The long-delayed Gadsdenboro Park near the S.C. Aquarium - part of the largest vacant tract of land on the peninsula below Calhoun Street - will open by the end of the year. The Gadsdenboro Park area is close to the new site of the International African American Museum, which now is planned for a waterfront property on the Cooper River between the Charleston Maritime Center and Dockside Condominiums.
"Each will be good for the other," Charleston Mayor Joe Riley said of the two projects.
The 5-acre city park, formerly called Concord Park, is directly across from the maritime center. It sits at the center of a 10-acre parcel that is bordered by Calhoun, Concord, Laurens and Washington streets. Plans are in the works for mixed-use development for land along the north and south edges of the property.
The five-story Williams Terrace Senior Housing building, which will sit on the southwest corner of the property, will open in June 2015.
"It's really going to be beautiful," Riley said of the park. "It will be wrapped in trees."
The park will have soccer fields in the center, he said. It also will have walking paths around those fields and the outer edge of the park, playgrounds, game tables, a bocce court, adult swings, a fountain and public restrooms.
The land has a long history in the public realm, starting out as the site of public housing built in the 1940s. During Hurricane Hugo in 1989, the 162-unit Ansonborough Homes complex was severely hit by the storm and flood waters. A later analysis showed that the grounds were contaminated by an old coal gasification plant, and the homes were demolished in 1992.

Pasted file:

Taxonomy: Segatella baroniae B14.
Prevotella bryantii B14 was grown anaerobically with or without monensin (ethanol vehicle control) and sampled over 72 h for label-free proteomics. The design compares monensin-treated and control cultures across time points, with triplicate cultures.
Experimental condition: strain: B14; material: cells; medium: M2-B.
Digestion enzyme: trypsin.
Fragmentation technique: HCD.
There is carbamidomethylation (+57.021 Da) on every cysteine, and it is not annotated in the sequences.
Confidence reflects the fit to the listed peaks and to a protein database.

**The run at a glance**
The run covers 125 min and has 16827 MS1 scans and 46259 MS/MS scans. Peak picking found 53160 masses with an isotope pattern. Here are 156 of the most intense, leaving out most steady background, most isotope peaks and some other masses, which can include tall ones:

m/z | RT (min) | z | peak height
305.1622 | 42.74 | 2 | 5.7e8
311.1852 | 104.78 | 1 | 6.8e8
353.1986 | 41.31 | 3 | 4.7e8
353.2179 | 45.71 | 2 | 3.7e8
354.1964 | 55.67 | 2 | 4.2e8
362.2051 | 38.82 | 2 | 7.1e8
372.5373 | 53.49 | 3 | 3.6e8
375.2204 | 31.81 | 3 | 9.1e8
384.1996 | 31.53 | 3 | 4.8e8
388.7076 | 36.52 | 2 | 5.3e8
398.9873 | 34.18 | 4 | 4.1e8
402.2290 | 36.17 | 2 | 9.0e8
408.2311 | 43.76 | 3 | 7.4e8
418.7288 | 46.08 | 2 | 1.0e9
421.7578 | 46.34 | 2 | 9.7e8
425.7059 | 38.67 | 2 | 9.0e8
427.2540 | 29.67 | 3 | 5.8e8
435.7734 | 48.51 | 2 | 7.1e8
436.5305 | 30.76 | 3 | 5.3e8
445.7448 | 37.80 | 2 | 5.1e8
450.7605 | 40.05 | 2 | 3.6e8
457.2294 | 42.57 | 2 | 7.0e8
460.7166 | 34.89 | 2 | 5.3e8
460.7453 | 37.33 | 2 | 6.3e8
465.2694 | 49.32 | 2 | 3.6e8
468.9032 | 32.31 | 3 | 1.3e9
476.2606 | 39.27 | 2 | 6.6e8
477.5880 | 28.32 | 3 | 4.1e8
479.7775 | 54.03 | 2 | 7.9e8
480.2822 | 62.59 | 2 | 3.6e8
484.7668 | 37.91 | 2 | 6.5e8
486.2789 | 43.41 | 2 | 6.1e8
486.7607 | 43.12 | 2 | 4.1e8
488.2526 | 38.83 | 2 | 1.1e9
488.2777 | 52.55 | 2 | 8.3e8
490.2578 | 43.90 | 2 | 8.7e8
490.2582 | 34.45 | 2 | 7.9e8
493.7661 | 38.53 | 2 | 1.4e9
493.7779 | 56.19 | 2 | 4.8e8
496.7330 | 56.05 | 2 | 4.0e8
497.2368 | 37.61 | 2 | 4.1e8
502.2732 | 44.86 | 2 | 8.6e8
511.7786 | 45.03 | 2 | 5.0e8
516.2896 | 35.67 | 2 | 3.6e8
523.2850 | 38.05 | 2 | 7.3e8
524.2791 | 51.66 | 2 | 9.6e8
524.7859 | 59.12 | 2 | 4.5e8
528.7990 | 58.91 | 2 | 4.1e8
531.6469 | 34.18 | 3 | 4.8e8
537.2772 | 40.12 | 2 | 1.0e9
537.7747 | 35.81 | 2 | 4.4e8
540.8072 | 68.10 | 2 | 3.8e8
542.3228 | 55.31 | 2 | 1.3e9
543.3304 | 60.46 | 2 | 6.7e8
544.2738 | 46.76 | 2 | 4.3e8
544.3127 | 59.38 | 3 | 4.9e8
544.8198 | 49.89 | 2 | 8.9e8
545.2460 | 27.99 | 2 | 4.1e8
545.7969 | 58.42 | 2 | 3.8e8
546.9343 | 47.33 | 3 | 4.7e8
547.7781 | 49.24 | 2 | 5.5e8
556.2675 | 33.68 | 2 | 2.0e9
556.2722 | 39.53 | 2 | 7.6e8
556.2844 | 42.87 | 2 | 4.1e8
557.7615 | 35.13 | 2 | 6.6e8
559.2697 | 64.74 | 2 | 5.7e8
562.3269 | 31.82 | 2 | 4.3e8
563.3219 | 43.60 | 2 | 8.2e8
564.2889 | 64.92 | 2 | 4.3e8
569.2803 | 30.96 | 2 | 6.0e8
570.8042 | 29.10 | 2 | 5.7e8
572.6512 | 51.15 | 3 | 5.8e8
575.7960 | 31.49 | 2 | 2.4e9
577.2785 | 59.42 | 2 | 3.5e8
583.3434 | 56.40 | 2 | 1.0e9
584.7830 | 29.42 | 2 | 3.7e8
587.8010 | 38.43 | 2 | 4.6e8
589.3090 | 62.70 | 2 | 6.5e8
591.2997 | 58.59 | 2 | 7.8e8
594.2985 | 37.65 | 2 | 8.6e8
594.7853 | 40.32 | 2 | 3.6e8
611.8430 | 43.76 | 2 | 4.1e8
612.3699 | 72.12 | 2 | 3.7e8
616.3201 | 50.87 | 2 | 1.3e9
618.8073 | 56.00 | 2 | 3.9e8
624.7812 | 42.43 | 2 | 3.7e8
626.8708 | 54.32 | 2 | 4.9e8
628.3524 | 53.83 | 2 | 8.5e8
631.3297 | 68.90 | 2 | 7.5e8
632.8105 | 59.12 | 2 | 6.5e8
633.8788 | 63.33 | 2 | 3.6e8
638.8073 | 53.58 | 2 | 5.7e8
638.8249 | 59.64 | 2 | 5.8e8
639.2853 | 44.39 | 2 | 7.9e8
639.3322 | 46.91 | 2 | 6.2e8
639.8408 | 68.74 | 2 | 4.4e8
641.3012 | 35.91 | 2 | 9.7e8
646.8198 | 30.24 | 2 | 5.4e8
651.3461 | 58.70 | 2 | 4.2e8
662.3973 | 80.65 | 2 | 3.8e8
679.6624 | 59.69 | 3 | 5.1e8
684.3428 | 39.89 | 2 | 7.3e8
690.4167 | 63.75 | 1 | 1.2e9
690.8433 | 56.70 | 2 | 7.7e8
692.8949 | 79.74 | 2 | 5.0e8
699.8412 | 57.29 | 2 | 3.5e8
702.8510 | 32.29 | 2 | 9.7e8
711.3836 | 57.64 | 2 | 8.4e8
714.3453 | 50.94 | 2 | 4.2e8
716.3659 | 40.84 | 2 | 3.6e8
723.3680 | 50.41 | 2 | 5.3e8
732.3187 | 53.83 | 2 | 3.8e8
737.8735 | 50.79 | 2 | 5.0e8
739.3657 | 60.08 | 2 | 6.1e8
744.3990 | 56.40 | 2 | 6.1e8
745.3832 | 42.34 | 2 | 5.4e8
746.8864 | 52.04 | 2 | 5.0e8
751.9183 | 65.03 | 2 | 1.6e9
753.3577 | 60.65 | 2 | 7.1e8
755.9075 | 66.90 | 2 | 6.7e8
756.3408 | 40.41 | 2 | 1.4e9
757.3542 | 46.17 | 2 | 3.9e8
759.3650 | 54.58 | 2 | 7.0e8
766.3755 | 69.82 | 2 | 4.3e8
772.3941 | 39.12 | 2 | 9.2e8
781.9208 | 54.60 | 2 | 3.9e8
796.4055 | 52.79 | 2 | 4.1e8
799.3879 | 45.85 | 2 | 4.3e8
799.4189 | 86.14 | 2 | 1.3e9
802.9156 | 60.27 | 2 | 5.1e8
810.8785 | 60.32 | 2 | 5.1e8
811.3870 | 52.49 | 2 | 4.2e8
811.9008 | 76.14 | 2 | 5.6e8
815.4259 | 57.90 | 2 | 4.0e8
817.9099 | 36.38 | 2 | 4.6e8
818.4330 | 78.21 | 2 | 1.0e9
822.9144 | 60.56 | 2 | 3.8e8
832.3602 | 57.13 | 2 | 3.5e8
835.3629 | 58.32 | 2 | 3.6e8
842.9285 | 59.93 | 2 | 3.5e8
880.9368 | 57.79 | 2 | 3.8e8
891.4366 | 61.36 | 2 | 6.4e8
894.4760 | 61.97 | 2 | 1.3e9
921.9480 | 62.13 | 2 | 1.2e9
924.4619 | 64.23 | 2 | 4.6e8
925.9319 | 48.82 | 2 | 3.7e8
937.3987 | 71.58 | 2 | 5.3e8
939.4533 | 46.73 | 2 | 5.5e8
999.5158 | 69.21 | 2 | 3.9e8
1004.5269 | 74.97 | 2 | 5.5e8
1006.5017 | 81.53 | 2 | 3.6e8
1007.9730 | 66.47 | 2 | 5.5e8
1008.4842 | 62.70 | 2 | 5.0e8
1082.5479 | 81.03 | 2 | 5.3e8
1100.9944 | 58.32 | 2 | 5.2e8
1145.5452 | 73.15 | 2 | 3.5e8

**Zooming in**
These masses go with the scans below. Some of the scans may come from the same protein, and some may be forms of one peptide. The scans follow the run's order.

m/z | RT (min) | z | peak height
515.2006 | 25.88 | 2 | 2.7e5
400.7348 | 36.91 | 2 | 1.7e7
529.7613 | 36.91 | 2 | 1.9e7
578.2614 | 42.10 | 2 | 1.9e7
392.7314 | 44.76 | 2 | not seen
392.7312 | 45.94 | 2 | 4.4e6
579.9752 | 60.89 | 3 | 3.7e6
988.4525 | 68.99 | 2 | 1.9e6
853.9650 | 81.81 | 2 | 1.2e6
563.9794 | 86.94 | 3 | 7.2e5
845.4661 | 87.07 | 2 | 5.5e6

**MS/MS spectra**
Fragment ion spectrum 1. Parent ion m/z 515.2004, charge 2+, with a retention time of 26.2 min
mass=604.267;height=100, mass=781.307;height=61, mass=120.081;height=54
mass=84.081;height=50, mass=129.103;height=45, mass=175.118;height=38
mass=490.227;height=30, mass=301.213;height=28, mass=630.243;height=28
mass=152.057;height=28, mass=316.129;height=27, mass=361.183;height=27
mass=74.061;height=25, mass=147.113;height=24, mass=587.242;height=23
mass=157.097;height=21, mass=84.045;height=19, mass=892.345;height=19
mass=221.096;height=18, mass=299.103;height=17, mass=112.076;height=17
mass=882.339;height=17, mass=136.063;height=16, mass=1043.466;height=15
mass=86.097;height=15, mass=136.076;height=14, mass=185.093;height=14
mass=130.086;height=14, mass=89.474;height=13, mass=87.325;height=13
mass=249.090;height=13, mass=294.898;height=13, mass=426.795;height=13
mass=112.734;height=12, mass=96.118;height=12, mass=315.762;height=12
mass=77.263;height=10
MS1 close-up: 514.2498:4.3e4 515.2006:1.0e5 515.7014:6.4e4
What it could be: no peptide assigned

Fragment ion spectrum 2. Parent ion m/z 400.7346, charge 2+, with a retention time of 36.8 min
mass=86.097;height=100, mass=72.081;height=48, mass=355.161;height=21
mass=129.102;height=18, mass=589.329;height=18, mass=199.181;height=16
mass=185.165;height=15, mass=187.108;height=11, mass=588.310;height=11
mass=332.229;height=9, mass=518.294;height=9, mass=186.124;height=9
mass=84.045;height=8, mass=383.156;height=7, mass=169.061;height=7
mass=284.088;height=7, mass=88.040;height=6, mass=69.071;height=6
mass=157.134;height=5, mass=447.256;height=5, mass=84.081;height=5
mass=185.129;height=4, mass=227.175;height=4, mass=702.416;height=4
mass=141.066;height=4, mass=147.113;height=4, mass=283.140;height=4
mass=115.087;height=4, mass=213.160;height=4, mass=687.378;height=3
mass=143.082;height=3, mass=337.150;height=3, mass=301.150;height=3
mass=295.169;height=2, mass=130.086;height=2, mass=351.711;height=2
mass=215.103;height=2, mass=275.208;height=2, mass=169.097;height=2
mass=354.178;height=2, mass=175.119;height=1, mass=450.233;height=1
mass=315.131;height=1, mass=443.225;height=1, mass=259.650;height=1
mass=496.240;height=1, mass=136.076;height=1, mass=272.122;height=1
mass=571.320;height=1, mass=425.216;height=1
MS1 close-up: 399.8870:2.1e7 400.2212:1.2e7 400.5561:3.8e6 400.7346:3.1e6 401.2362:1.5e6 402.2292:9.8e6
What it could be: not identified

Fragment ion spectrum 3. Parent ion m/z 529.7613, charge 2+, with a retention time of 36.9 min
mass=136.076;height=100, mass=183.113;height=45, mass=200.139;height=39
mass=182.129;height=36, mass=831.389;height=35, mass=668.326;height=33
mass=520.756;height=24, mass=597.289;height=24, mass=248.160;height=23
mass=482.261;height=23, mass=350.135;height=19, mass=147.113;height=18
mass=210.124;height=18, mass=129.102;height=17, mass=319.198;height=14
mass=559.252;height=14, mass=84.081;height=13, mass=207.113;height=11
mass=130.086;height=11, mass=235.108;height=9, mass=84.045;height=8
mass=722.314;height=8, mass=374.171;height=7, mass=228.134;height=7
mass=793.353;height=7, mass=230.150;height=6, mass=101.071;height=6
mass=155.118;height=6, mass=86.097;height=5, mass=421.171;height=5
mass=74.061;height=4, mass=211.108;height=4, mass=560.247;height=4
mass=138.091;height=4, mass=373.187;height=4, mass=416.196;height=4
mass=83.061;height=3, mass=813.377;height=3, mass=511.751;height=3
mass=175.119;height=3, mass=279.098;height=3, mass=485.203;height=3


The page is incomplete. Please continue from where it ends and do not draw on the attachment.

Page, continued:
The contamination was subsequently cleaned up, but the land has sat vacant for more than a decade.
The Housing Authority of the City of Charleston broke ground on the Williams Terrace Senior Housing in 2013. When finished, it will have 41, one-bedroom units, which will be available to seniors 65 and over who have annual incomes between $28,000 and $31,000. Rent is expected to be around $800 per month.
Mary Mims, capital fund manager for the Housing Authority, said people likely will be able to apply to rent the units through a private company. But no arrangements have yet been made for accepting applications.
Williams Terrace will be the second building completed on the property.
In 2011, a 63,000 square-foot office building was completed on the corner of Calhoun and Washington streets on the northern end of the property. It's the only building that has been completed on the on 10-acres so far.
Riley said the northeast and southeast corners of the property remain vacant.
A hotel was once contemplated for the northern end of the parcel, he said, but that plan no longer is in the works. Instead, some buildings containing office and residential space will be built there, but he's not sure specifically what those buildings will look like.
Market-rate housing is planned for the northeast corner, Riley said.
He thinks development of the site will move more quickly after the park is completed, he said.
Reach Diane Knich at 843-937-5491 or on Twitter at @dianeknich